Tag Archives | prolific writing

Shhh! Here’s the Secret to Prolific Writing

WhispersPlease welcome guest poster Jessica Baverstock to the blog this morning and read her wise words on getting a lot of writing done.

by Jessica Baverstock

 I'm sure just about all of us have witnessed the Tortured Writer Syndrome. Perhaps we've even experienced it personally.

The syndrome begins with a bit of writer's block, some rubbish first draft material, a savage critique or just some good ol' white page fright.

It then grows into the expectation that writing is a difficult, thankless task that requires many hours of hard work with inevitable disappointment at the end.

Eventually this syndrome can even turn the best of writers into a martyr to their craft as they face weeks, months or even years of frustration, without ever feeling the wonder, excitement and exhilaration of what it truly means to be a writer.

Where Does It All Go Wrong?

The process starts getting all twisted when we do too much thinking and not enough actual writing.

Instead of starting our day with a freewrite to get the words flowing (and get the rusty first 300 or so out of our system before we get down to business), we worry about what we're going to produce today.

We start wondering: What am I going to write about? Will it be any good? Do I have anything worth writing about? Will anyone want to read what I'm writing anyway? Within three or four sentences we've completely lost our motivation, stopping up our natural flow with so much negativity that it takes a phenomenal effort every day to overcome it.

Then comes the inevitable writer's block and other woes of the writing life which become self-fulfilling prophecies. If you believe writing is hard, then it most certainly will become so. Words have power, especially the ones we use on ourselves.

So many writers are in this rut, that they are in the majority – posting, tweeting and talking about their difficulties – when the writers who are prolifically enjoying their writing life are too busy writing to respond.

How do I know?

I'm one of those prolific writers. When my words are in full flow, it's easy to write over 1,500 high-quality words in an hour. I sit down to my computer each morning with a relaxed but expectant attitude.

I feel like Sharon O'Brien who said, "Writing became such a process of discovery that I couldn't wait to get to work in the morning: I wanted to know what I was going to say."

So what's the secret?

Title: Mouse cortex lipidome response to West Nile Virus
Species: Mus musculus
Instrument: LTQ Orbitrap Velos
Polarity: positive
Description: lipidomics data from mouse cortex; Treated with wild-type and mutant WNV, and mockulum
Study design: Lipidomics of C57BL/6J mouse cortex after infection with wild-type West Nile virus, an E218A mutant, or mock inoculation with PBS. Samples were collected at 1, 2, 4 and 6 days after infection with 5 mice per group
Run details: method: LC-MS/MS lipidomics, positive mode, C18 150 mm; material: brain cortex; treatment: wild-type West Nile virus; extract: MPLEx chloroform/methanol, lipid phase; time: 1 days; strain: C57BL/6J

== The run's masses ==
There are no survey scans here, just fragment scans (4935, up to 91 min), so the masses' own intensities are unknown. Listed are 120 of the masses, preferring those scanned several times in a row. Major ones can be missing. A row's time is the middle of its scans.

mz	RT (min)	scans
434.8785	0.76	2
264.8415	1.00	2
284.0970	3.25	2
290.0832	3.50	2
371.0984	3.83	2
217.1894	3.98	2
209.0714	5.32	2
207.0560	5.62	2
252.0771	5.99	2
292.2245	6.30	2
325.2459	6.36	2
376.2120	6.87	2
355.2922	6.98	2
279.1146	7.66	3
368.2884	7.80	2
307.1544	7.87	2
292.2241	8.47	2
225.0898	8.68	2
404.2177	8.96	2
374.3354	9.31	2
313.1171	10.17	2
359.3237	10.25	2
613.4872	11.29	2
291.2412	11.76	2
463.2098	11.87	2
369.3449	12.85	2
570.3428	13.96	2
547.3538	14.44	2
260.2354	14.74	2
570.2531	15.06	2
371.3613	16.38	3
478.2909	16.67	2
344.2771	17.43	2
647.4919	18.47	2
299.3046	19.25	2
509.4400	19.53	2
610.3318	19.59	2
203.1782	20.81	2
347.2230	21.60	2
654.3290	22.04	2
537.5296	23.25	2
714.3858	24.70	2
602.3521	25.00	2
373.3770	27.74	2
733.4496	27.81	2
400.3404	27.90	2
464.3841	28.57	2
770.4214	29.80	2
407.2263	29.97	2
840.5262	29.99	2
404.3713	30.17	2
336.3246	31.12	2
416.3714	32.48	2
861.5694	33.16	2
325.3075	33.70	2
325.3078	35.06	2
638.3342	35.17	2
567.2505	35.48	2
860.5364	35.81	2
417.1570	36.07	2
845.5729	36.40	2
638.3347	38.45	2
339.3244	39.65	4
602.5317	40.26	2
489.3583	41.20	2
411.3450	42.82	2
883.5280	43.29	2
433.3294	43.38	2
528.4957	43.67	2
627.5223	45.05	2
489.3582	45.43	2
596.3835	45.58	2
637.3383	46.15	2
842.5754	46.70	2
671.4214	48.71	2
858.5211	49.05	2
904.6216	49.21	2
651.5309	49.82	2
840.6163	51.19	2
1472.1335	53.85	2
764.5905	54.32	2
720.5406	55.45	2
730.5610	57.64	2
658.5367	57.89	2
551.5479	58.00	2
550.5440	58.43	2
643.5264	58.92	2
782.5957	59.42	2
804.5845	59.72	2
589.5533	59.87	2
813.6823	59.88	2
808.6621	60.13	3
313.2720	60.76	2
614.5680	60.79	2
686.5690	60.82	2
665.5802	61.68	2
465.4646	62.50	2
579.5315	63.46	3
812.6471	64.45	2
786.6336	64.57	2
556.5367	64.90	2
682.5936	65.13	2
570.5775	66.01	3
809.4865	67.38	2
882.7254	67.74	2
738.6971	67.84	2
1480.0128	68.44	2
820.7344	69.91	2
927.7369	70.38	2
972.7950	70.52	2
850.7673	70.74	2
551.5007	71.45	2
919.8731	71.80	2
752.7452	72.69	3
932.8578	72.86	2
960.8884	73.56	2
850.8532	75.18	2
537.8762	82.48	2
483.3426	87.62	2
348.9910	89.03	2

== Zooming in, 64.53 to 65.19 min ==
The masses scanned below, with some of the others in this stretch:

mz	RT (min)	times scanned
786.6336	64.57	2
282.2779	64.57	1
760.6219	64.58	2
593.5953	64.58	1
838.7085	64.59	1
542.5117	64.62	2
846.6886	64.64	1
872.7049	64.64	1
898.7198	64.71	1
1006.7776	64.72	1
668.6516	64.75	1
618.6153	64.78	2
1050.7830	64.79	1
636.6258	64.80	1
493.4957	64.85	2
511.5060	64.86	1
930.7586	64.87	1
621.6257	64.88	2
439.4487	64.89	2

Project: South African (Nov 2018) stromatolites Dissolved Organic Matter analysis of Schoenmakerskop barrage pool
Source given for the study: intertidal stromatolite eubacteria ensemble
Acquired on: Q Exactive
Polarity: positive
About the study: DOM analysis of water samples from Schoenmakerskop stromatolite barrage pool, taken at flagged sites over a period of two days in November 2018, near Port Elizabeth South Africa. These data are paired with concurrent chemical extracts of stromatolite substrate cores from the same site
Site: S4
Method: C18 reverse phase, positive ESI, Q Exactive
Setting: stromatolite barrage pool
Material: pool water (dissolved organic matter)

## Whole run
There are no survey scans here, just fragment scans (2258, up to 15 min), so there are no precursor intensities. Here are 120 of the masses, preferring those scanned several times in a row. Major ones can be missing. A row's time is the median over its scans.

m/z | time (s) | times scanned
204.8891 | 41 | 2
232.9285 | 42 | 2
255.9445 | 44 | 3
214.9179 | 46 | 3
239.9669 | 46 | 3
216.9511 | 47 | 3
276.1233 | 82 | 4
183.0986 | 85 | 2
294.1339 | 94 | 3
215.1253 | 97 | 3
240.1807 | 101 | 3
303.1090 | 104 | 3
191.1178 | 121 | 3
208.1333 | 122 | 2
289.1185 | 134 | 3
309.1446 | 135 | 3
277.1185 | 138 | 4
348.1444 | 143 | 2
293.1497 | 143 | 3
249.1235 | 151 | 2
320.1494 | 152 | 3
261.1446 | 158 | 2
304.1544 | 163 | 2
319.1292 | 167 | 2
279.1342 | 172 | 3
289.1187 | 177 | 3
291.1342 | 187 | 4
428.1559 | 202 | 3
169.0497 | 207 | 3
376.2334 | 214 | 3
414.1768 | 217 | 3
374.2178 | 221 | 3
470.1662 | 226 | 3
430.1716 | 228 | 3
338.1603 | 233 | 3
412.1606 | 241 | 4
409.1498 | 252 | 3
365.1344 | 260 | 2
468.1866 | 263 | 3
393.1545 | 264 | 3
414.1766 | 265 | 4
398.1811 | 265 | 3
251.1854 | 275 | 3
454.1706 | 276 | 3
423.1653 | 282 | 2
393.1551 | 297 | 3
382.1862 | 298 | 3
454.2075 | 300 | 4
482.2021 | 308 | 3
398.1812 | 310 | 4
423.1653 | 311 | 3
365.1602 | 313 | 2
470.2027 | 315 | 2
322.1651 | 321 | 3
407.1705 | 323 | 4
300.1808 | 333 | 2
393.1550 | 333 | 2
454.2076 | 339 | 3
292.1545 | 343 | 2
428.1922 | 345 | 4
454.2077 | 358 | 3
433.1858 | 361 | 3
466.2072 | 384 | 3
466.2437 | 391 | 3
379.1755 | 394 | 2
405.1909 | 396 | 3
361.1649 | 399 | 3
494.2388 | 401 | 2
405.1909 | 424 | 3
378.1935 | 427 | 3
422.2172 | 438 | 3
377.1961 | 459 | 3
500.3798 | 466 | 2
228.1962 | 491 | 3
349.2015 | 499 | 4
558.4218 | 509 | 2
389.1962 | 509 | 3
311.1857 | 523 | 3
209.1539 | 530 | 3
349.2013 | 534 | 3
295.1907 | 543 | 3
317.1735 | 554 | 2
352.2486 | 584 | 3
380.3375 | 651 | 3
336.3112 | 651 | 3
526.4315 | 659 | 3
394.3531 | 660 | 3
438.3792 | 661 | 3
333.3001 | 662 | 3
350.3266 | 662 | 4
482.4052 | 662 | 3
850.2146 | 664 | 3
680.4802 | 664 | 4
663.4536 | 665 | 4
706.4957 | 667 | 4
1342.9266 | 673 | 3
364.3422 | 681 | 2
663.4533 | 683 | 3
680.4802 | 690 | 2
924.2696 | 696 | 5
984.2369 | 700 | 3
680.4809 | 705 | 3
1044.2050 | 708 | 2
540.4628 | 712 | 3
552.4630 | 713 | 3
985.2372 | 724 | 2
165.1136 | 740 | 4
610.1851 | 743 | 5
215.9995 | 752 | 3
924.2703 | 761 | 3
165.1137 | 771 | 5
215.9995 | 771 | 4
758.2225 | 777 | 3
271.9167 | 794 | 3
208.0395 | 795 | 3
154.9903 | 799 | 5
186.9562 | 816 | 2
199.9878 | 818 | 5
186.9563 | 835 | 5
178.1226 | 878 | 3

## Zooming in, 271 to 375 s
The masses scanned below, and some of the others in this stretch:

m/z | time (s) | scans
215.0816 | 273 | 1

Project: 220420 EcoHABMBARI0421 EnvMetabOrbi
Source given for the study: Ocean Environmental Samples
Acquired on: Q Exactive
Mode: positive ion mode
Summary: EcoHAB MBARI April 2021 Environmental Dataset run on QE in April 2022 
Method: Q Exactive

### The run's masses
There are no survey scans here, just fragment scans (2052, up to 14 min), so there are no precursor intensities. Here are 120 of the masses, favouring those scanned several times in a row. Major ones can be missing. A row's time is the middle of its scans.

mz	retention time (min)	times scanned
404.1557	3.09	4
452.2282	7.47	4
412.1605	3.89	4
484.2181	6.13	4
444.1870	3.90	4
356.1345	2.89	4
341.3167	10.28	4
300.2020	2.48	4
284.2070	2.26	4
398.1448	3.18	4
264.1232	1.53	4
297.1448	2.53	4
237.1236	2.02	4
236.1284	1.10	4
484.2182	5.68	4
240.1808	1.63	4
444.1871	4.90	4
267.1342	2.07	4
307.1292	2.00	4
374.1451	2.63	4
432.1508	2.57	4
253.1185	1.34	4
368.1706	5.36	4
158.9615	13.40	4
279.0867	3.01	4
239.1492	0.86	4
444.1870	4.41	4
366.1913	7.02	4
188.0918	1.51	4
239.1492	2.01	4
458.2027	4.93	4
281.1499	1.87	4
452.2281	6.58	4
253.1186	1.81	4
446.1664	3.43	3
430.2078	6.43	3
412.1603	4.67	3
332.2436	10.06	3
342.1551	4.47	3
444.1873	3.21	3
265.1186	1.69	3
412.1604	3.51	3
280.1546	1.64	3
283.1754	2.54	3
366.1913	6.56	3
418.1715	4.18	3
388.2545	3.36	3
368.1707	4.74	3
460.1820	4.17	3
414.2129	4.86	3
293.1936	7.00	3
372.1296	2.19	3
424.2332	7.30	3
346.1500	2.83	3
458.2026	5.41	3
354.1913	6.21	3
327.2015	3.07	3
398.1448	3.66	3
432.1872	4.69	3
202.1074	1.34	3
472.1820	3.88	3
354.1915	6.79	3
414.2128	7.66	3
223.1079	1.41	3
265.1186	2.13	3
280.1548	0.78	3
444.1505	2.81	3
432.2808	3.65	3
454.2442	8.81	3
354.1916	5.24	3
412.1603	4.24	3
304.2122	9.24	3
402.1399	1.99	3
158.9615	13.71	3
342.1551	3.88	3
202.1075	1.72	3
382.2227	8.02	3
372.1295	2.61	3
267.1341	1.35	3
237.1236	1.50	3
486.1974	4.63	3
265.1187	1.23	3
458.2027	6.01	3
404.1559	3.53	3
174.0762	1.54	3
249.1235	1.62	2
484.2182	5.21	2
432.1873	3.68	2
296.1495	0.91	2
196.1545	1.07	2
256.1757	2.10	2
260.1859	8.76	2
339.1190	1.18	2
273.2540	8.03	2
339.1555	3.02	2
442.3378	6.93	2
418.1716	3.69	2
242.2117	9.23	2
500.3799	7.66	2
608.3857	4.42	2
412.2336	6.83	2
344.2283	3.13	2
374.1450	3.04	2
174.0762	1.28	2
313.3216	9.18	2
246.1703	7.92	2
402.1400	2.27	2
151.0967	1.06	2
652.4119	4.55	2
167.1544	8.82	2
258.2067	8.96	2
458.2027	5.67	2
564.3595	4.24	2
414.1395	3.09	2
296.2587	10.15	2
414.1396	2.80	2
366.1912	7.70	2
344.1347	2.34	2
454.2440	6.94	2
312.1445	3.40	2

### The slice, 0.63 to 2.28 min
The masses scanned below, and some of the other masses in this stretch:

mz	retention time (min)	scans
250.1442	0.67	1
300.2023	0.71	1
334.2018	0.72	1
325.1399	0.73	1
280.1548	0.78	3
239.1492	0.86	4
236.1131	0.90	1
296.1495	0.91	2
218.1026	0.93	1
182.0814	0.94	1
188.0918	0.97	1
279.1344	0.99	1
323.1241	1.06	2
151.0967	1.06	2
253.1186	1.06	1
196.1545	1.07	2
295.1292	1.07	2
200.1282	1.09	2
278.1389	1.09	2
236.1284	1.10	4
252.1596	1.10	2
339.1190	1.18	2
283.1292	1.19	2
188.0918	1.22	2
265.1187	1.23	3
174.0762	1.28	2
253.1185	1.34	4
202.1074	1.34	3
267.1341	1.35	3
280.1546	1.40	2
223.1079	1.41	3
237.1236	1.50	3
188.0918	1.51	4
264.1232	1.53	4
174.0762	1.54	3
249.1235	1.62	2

How Can You Loosen Yourself Up and Making Writing Fun Again?

Here are a few points to get you back on the road to an enjoyable writing life.

• Get the bilge out early. Start your day with a journal entry or a freewrite. If you're in any way nervous about what you're going to write, then set 15 minutes on a timer and pour your thoughts onto the page. Once you've got them out of your head, you'll be amazed at how much lighter and more confident you feel.

• Lower your expectations. You don't have to sit down at your computer and write a best-selling novel. Start writing something true – about yourself, or about life in general – and keep writing that truth until it turns into a narrative and that narrative finds a protagonist and then that protagonist goes on a journey. Allow the words to flow wherever they want to go. When you're finished, then go back and decide what to do with the end result.

• Enjoy the process. Putting words onto the page should be a cathartic experience. It's best done regularly, daily if possible, so that the words literally flow out of you. At the end of your writing day, look for one thing you especially liked about what you wrote, even if it was just a sentence or a word. Carry that positive feeling with you through to your next writing session.

• Ask for help. So many writers struggle with certain aspects of their writing. Don't let this hold you up. Get yourself a writing coach, a creativity coach, an editor or even just a good book on the subject. Invest in yourself. Show yourself that your writing is worth the extra time and effort. An outside perspective will usually pick up on where your problem lies – and you'll often be surprised at how easy the fix is.